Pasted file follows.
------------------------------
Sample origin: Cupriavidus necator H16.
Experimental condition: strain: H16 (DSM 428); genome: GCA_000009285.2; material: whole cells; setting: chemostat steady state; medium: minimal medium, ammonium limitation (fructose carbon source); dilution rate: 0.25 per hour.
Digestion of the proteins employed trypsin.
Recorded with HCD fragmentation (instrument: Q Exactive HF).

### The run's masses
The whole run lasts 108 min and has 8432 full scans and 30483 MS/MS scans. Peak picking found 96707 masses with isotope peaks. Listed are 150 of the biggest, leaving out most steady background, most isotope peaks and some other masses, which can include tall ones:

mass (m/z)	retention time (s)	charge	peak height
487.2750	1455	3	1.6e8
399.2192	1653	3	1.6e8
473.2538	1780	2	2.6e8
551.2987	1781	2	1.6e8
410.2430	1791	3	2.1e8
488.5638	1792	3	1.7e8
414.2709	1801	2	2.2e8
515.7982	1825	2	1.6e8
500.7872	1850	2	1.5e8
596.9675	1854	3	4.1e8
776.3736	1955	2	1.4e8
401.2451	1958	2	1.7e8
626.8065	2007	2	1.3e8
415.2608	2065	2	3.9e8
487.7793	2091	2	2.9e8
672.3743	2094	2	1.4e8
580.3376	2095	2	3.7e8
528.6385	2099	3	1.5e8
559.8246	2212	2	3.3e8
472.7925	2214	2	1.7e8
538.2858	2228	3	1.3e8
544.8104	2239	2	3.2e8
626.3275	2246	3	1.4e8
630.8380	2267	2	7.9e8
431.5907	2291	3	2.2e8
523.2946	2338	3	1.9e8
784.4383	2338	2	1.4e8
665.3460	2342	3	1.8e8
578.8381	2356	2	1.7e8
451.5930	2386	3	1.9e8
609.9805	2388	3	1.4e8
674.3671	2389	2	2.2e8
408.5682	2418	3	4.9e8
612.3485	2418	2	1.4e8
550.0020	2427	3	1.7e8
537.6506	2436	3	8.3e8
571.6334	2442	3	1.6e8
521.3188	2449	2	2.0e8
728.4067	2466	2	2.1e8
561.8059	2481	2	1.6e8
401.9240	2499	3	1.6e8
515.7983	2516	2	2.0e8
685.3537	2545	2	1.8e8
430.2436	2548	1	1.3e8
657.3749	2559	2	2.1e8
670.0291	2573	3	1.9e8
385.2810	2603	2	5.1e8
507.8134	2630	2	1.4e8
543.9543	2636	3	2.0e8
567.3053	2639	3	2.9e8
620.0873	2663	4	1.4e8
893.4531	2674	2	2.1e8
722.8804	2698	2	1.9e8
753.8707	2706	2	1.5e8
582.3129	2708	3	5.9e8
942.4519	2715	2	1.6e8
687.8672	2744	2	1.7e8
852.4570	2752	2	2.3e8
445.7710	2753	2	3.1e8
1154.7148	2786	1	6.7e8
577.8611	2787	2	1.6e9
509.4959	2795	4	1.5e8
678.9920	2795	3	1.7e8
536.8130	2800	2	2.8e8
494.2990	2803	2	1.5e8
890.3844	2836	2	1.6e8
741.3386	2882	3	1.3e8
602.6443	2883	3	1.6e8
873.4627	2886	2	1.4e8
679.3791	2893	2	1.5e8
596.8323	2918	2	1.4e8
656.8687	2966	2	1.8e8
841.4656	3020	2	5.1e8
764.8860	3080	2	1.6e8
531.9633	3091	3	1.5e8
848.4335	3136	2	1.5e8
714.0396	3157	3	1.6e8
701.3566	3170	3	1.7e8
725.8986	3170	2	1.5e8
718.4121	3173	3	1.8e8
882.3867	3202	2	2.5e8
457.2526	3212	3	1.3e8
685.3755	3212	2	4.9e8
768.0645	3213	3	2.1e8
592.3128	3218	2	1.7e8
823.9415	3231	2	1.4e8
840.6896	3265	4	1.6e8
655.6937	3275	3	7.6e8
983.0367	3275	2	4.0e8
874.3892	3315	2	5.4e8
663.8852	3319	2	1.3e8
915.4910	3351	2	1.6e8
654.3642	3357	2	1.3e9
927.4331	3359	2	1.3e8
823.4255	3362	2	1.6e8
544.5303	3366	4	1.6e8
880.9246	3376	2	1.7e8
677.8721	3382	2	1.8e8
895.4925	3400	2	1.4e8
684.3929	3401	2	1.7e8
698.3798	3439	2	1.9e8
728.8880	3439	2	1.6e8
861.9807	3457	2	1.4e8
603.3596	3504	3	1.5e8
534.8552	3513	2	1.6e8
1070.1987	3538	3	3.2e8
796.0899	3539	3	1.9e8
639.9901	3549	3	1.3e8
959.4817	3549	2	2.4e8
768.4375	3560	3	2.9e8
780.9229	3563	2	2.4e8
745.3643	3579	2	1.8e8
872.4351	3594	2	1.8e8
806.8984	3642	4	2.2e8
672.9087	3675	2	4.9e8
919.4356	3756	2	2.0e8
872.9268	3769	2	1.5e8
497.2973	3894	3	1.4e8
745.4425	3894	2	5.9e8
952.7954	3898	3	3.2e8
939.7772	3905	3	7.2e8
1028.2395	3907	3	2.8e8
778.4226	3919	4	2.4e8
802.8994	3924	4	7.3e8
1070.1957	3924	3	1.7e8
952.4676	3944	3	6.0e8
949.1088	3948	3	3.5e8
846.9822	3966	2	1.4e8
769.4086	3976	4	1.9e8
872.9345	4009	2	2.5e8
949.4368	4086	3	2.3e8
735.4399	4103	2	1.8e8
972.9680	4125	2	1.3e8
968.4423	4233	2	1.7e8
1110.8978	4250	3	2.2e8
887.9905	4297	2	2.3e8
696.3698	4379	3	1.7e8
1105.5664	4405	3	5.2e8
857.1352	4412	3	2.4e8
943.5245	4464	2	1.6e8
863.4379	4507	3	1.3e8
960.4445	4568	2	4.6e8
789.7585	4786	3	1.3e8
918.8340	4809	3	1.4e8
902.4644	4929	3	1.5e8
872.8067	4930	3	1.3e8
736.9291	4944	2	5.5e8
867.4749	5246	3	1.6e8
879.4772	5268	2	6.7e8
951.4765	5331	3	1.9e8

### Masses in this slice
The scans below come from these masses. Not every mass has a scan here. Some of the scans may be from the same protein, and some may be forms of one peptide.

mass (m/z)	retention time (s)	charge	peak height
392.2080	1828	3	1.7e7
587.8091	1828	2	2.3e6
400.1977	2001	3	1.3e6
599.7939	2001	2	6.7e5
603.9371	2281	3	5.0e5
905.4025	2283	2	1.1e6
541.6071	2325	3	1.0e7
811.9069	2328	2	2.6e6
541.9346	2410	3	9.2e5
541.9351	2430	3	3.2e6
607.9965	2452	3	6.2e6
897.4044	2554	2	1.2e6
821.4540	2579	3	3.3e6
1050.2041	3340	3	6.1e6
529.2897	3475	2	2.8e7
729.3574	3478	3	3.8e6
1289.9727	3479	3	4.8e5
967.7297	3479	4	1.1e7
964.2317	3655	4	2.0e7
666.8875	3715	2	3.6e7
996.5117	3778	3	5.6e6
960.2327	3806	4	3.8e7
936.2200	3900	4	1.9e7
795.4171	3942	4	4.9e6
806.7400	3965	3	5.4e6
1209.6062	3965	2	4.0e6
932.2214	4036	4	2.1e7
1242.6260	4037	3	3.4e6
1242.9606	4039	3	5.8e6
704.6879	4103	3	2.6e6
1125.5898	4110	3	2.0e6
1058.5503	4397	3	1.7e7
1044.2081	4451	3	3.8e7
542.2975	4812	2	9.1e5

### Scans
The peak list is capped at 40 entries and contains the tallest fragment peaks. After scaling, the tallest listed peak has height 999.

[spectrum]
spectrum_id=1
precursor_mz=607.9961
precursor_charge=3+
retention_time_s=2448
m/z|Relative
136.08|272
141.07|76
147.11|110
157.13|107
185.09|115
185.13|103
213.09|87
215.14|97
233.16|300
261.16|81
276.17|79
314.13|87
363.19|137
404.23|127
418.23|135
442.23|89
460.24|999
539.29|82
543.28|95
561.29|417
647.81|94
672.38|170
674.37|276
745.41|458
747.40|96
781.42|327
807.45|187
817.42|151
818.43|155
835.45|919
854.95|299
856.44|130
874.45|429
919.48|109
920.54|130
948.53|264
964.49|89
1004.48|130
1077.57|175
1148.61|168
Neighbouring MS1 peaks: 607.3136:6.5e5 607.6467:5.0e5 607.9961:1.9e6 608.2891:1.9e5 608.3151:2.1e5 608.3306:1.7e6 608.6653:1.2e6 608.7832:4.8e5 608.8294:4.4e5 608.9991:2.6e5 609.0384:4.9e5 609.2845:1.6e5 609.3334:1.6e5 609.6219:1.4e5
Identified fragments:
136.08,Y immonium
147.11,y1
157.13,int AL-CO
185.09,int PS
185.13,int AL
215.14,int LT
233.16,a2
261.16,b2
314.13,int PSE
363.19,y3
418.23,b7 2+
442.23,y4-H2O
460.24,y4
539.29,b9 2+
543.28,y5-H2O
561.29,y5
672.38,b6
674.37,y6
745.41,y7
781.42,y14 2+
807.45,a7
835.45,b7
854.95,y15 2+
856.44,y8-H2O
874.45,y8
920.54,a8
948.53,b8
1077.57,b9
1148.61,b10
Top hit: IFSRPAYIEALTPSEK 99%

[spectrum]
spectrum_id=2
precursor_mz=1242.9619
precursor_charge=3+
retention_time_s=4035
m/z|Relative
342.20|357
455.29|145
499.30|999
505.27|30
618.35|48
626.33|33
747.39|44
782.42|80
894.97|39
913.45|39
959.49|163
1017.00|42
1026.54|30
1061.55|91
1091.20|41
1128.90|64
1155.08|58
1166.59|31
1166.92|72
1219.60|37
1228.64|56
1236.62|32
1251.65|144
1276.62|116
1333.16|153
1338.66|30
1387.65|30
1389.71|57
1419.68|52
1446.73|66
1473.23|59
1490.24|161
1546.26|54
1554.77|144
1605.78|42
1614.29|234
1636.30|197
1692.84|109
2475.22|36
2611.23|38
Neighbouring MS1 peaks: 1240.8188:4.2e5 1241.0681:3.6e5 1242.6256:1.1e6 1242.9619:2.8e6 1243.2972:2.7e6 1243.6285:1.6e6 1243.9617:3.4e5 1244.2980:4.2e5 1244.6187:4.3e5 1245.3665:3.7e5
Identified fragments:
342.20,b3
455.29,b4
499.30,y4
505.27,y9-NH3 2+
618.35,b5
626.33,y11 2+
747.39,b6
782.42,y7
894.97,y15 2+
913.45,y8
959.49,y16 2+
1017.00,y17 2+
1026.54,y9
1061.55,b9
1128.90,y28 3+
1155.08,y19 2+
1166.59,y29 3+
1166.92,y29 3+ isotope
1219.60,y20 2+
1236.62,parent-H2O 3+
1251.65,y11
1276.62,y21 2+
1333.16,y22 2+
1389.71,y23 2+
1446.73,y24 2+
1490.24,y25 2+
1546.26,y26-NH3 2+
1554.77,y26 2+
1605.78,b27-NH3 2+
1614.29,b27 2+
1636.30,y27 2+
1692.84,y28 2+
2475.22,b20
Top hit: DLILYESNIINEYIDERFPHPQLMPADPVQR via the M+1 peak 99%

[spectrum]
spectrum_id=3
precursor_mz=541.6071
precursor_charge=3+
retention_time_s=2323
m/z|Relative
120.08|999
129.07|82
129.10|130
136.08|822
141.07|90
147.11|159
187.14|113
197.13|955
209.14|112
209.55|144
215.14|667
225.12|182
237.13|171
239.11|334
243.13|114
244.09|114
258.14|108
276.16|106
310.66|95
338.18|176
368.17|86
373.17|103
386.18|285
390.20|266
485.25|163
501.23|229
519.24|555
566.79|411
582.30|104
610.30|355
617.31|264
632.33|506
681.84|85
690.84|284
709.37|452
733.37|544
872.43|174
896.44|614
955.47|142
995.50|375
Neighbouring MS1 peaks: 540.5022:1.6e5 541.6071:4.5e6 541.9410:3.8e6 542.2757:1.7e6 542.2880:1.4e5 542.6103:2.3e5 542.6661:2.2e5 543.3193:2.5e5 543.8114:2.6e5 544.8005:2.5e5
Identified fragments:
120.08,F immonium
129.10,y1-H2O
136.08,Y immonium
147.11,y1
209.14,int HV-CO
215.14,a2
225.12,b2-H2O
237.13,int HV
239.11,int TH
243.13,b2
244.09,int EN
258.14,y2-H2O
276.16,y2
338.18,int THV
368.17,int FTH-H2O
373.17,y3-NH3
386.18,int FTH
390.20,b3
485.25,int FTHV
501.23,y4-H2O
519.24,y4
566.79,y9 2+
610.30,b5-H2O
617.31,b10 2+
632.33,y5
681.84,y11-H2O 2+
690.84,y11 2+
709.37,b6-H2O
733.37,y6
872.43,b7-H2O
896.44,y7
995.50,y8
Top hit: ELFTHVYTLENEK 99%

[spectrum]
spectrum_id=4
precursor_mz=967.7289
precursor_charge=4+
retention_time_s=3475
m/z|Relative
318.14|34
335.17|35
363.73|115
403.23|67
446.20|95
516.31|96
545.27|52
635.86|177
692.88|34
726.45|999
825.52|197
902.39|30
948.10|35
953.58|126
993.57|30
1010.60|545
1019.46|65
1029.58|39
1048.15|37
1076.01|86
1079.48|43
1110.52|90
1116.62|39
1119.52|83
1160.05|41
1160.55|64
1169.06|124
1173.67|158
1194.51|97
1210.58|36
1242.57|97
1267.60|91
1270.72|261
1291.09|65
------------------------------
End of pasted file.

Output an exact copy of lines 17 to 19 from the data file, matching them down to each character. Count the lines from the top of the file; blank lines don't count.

596.9675	1854	3	4.1e8
776.3736	1955	2	1.4e8
401.2451	1958	2	1.7e8